On the estimation of physical roughness of sea ice in the Canadian Arctic archipelago using synthetic aperture radar




Cafarella, Silvie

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Sea ice surface roughness is a geophysical property which can be defined and quantified on a variety scales, and consequently affects processes across various scales. The sea ice surface roughness influences various mass, gas, and energy fluxes across the ocean-sea ice-atmosphere interface. Utilizing synthetic aperture radar (SAR) data to understand and map sea ice roughness is an active area of research. This thesis provides new techniques for the estimation of sea ice surface roughness in the Canadian Arctic Archipelago using synthetic aperture radar (SAR). Estimating and isolating sea ice surface properties from SAR imagery is complicated as there are a number of sea ice and sensor properties that influence the backscattered energy. There is increased difficulty in the melting season due to the presence of melt ponds on the surface, which can often inhibit interactions from the sensor to the sea ice surface as shorter microwaves cannot penetrate through the melt water. An object-based image analysis is here used to quantitatively link the winter first-year sea ice surface roughness to C-band RADARSAT-2 and L-band ALOS-2 PALSAR-2 SAR backscatter measured at two periods: winter (pre-melt) and advanced melt. Since the sea ice in our study area, the Canadian Arctic Archipelago, is landfast, the same ice can be imaged using SAR after the surface roughness measurements are established. Strong correlations between winter measured surface roughness, and C- and L-band SAR backscatter acquired during both the winter and advanced melt periods are observed. Results for winter indicate: (1) C-band HH-polarization backscatter is correlated with roughness (r=0.86) at a shallow incidence angle; and (2) L-band HH- and VV-polarization backscatter is correlated with roughness (r=0.82) at a moderate incidence angle. Results for advanced melt indicate: (1) C-band HV/HH polarization ratio is correlated with roughness (r=-0.83) at shallow incidence angle; (2) C-band HH-polarization backscatter is correlated with roughness (r=0.84) at shallow incidence angle for deformed first-year ice only; and (3) L-band HH-polarization backscatter is correlated with roughness (r=0.79) at moderate incidence angle. Retrieval models for surface roughness are developed and applied to the imagery to demonstrate the utility of SAR for mapping roughness, also as a proxy for deformation state, with a best case RMSE of 5 mm in the winter, and 8 mm during the advanced melt.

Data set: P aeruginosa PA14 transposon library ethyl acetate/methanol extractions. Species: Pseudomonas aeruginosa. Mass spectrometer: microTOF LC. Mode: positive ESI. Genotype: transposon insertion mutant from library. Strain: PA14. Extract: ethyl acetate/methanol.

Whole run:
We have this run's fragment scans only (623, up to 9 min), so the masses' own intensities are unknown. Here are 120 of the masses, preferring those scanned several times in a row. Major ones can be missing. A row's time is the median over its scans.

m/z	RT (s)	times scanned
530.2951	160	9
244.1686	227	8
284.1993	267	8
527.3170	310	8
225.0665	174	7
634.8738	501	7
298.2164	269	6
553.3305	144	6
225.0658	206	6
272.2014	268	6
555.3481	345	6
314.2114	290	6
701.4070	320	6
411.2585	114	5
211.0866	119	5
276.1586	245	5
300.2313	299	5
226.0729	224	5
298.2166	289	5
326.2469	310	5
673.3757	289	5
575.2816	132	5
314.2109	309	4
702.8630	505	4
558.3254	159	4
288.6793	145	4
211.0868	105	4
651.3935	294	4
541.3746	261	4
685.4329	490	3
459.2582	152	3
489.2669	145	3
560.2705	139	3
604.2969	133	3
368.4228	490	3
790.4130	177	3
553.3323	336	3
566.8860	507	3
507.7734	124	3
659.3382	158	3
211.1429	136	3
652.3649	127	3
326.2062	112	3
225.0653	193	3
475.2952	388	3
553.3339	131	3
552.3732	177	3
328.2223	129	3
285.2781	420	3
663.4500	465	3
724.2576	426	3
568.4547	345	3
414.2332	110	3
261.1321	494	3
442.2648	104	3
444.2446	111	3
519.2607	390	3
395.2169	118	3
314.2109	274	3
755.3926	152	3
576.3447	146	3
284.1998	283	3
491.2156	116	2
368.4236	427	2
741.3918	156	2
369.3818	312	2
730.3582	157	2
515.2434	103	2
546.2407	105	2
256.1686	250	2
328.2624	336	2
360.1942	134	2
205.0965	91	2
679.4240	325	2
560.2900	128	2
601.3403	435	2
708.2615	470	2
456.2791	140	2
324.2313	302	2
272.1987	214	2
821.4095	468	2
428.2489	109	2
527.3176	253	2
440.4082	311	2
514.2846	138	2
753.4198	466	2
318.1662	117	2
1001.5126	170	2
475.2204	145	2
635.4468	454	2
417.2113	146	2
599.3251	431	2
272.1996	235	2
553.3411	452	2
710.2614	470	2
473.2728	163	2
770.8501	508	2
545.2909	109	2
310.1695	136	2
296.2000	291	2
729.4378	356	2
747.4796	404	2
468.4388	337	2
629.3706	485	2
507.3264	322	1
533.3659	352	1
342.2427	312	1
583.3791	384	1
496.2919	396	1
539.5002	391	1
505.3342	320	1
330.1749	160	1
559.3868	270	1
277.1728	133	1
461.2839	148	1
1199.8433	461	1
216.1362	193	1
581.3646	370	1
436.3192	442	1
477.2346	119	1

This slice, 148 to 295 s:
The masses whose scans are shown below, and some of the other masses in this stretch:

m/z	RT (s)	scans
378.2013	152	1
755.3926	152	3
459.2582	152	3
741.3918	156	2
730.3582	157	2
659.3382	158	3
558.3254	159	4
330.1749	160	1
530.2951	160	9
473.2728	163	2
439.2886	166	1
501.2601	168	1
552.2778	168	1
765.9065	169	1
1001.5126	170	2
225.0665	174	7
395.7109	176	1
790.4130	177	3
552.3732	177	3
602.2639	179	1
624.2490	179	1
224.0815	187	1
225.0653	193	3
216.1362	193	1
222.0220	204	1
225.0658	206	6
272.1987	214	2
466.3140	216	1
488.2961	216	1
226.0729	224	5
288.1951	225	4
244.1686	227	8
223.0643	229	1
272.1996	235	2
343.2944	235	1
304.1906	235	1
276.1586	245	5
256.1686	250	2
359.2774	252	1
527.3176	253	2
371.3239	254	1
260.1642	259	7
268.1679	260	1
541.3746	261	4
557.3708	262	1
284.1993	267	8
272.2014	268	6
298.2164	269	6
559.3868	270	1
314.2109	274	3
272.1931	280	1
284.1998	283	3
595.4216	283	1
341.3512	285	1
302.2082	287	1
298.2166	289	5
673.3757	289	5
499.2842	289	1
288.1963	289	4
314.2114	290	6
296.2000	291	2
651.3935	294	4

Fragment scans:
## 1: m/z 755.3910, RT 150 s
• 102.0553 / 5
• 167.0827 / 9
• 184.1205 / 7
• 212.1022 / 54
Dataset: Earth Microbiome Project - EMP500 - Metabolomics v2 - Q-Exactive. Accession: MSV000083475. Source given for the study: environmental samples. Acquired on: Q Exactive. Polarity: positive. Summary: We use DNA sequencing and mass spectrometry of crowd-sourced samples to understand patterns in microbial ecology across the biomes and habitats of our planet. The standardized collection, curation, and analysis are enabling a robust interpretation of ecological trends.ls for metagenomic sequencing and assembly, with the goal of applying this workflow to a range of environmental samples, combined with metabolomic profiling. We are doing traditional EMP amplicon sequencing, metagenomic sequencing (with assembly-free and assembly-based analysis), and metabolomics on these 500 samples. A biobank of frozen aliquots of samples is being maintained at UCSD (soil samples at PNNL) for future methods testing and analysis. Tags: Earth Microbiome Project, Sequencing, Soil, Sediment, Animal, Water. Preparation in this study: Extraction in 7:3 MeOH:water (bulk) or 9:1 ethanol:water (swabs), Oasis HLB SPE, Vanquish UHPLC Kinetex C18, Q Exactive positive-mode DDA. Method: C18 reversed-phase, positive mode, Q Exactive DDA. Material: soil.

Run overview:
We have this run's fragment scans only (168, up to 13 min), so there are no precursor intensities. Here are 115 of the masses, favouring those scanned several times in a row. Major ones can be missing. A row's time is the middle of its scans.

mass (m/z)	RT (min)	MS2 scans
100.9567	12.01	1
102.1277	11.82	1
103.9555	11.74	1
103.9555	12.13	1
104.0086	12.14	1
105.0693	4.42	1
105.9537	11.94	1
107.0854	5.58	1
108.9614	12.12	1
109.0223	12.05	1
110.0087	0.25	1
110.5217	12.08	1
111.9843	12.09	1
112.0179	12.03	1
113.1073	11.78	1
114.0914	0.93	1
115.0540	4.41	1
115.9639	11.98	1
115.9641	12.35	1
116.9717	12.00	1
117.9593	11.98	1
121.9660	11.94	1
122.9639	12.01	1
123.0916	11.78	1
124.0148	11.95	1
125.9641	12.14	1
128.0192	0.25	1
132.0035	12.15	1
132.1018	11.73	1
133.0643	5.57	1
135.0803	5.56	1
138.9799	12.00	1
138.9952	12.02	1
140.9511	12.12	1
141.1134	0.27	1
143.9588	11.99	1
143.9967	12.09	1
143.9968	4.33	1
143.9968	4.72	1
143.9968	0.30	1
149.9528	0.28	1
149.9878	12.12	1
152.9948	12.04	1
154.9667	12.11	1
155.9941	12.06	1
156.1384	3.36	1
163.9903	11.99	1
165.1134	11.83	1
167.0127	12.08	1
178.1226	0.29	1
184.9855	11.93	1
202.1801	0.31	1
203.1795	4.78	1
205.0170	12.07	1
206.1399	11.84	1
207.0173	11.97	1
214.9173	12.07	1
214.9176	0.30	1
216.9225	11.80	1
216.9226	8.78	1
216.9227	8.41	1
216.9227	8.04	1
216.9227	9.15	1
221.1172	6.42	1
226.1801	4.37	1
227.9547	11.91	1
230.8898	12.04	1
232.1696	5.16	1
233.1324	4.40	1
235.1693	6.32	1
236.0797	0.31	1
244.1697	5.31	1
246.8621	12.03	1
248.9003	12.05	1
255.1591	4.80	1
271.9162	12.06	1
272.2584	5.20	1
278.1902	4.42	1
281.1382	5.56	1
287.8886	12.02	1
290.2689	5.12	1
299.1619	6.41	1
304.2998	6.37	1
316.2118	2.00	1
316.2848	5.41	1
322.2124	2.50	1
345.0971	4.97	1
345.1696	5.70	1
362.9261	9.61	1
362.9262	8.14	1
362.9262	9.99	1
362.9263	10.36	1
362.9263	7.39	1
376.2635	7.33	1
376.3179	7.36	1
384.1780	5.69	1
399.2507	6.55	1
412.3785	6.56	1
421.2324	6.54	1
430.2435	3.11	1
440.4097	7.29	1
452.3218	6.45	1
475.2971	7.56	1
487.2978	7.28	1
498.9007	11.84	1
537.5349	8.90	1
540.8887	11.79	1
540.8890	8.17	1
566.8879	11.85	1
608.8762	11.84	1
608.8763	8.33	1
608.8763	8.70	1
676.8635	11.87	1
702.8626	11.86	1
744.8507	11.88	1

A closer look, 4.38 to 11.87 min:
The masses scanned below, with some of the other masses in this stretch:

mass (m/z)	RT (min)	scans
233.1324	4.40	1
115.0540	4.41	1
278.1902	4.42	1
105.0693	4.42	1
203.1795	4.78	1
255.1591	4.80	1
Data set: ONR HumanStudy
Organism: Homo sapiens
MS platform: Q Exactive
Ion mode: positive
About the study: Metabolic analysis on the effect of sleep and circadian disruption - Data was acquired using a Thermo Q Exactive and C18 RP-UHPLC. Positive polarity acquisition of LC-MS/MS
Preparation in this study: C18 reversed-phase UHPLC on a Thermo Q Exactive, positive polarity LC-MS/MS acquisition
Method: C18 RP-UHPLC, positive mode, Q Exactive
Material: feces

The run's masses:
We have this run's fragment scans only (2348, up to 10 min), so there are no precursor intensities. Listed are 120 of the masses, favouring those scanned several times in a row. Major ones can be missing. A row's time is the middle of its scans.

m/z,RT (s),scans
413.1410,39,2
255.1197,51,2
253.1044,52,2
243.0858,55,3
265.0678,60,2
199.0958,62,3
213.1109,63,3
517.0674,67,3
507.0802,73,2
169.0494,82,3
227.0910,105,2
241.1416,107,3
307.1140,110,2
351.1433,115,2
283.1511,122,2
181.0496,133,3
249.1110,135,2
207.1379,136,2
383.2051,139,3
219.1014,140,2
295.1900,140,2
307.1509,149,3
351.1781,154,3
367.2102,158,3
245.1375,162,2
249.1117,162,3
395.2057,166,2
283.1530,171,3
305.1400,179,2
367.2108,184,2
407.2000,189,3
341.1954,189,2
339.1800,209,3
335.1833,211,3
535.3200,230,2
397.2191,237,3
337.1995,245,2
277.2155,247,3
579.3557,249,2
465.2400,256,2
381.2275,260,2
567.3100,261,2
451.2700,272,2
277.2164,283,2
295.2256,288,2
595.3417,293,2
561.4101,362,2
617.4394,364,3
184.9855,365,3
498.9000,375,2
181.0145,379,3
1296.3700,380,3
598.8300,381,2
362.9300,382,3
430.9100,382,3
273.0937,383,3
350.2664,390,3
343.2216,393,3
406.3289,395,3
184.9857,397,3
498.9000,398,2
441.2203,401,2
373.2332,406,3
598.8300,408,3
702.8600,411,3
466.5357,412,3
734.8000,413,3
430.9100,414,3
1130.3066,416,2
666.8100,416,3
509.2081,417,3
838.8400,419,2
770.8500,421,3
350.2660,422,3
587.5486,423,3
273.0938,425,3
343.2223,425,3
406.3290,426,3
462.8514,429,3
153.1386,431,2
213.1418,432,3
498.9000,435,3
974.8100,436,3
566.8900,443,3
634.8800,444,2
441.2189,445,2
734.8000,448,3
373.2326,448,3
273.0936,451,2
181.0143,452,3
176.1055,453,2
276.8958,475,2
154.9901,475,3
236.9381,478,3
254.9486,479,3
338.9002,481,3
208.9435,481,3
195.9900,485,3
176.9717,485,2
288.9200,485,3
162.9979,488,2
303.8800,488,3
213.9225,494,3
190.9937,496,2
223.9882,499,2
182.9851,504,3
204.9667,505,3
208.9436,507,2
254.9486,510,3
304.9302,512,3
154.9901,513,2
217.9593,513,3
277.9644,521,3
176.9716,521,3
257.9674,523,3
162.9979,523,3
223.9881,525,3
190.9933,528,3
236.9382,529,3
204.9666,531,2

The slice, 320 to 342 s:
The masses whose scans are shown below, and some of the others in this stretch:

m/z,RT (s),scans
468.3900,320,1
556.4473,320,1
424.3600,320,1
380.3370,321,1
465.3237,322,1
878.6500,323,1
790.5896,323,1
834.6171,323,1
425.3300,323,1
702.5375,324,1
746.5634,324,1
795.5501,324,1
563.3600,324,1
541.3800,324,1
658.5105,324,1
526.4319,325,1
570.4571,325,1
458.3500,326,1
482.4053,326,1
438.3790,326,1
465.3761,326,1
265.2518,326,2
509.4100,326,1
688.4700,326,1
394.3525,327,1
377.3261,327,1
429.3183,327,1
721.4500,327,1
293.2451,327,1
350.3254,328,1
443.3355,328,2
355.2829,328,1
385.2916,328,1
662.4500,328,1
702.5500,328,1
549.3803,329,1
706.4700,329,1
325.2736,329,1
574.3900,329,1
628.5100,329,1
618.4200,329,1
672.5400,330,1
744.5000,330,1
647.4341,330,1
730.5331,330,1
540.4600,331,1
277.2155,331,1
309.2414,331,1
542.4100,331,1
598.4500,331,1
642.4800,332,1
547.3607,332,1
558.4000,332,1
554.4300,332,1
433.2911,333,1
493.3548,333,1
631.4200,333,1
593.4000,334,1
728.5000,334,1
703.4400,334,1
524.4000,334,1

remote sensing, sea ice, synthetic aperture radar, surface roughness, Arctic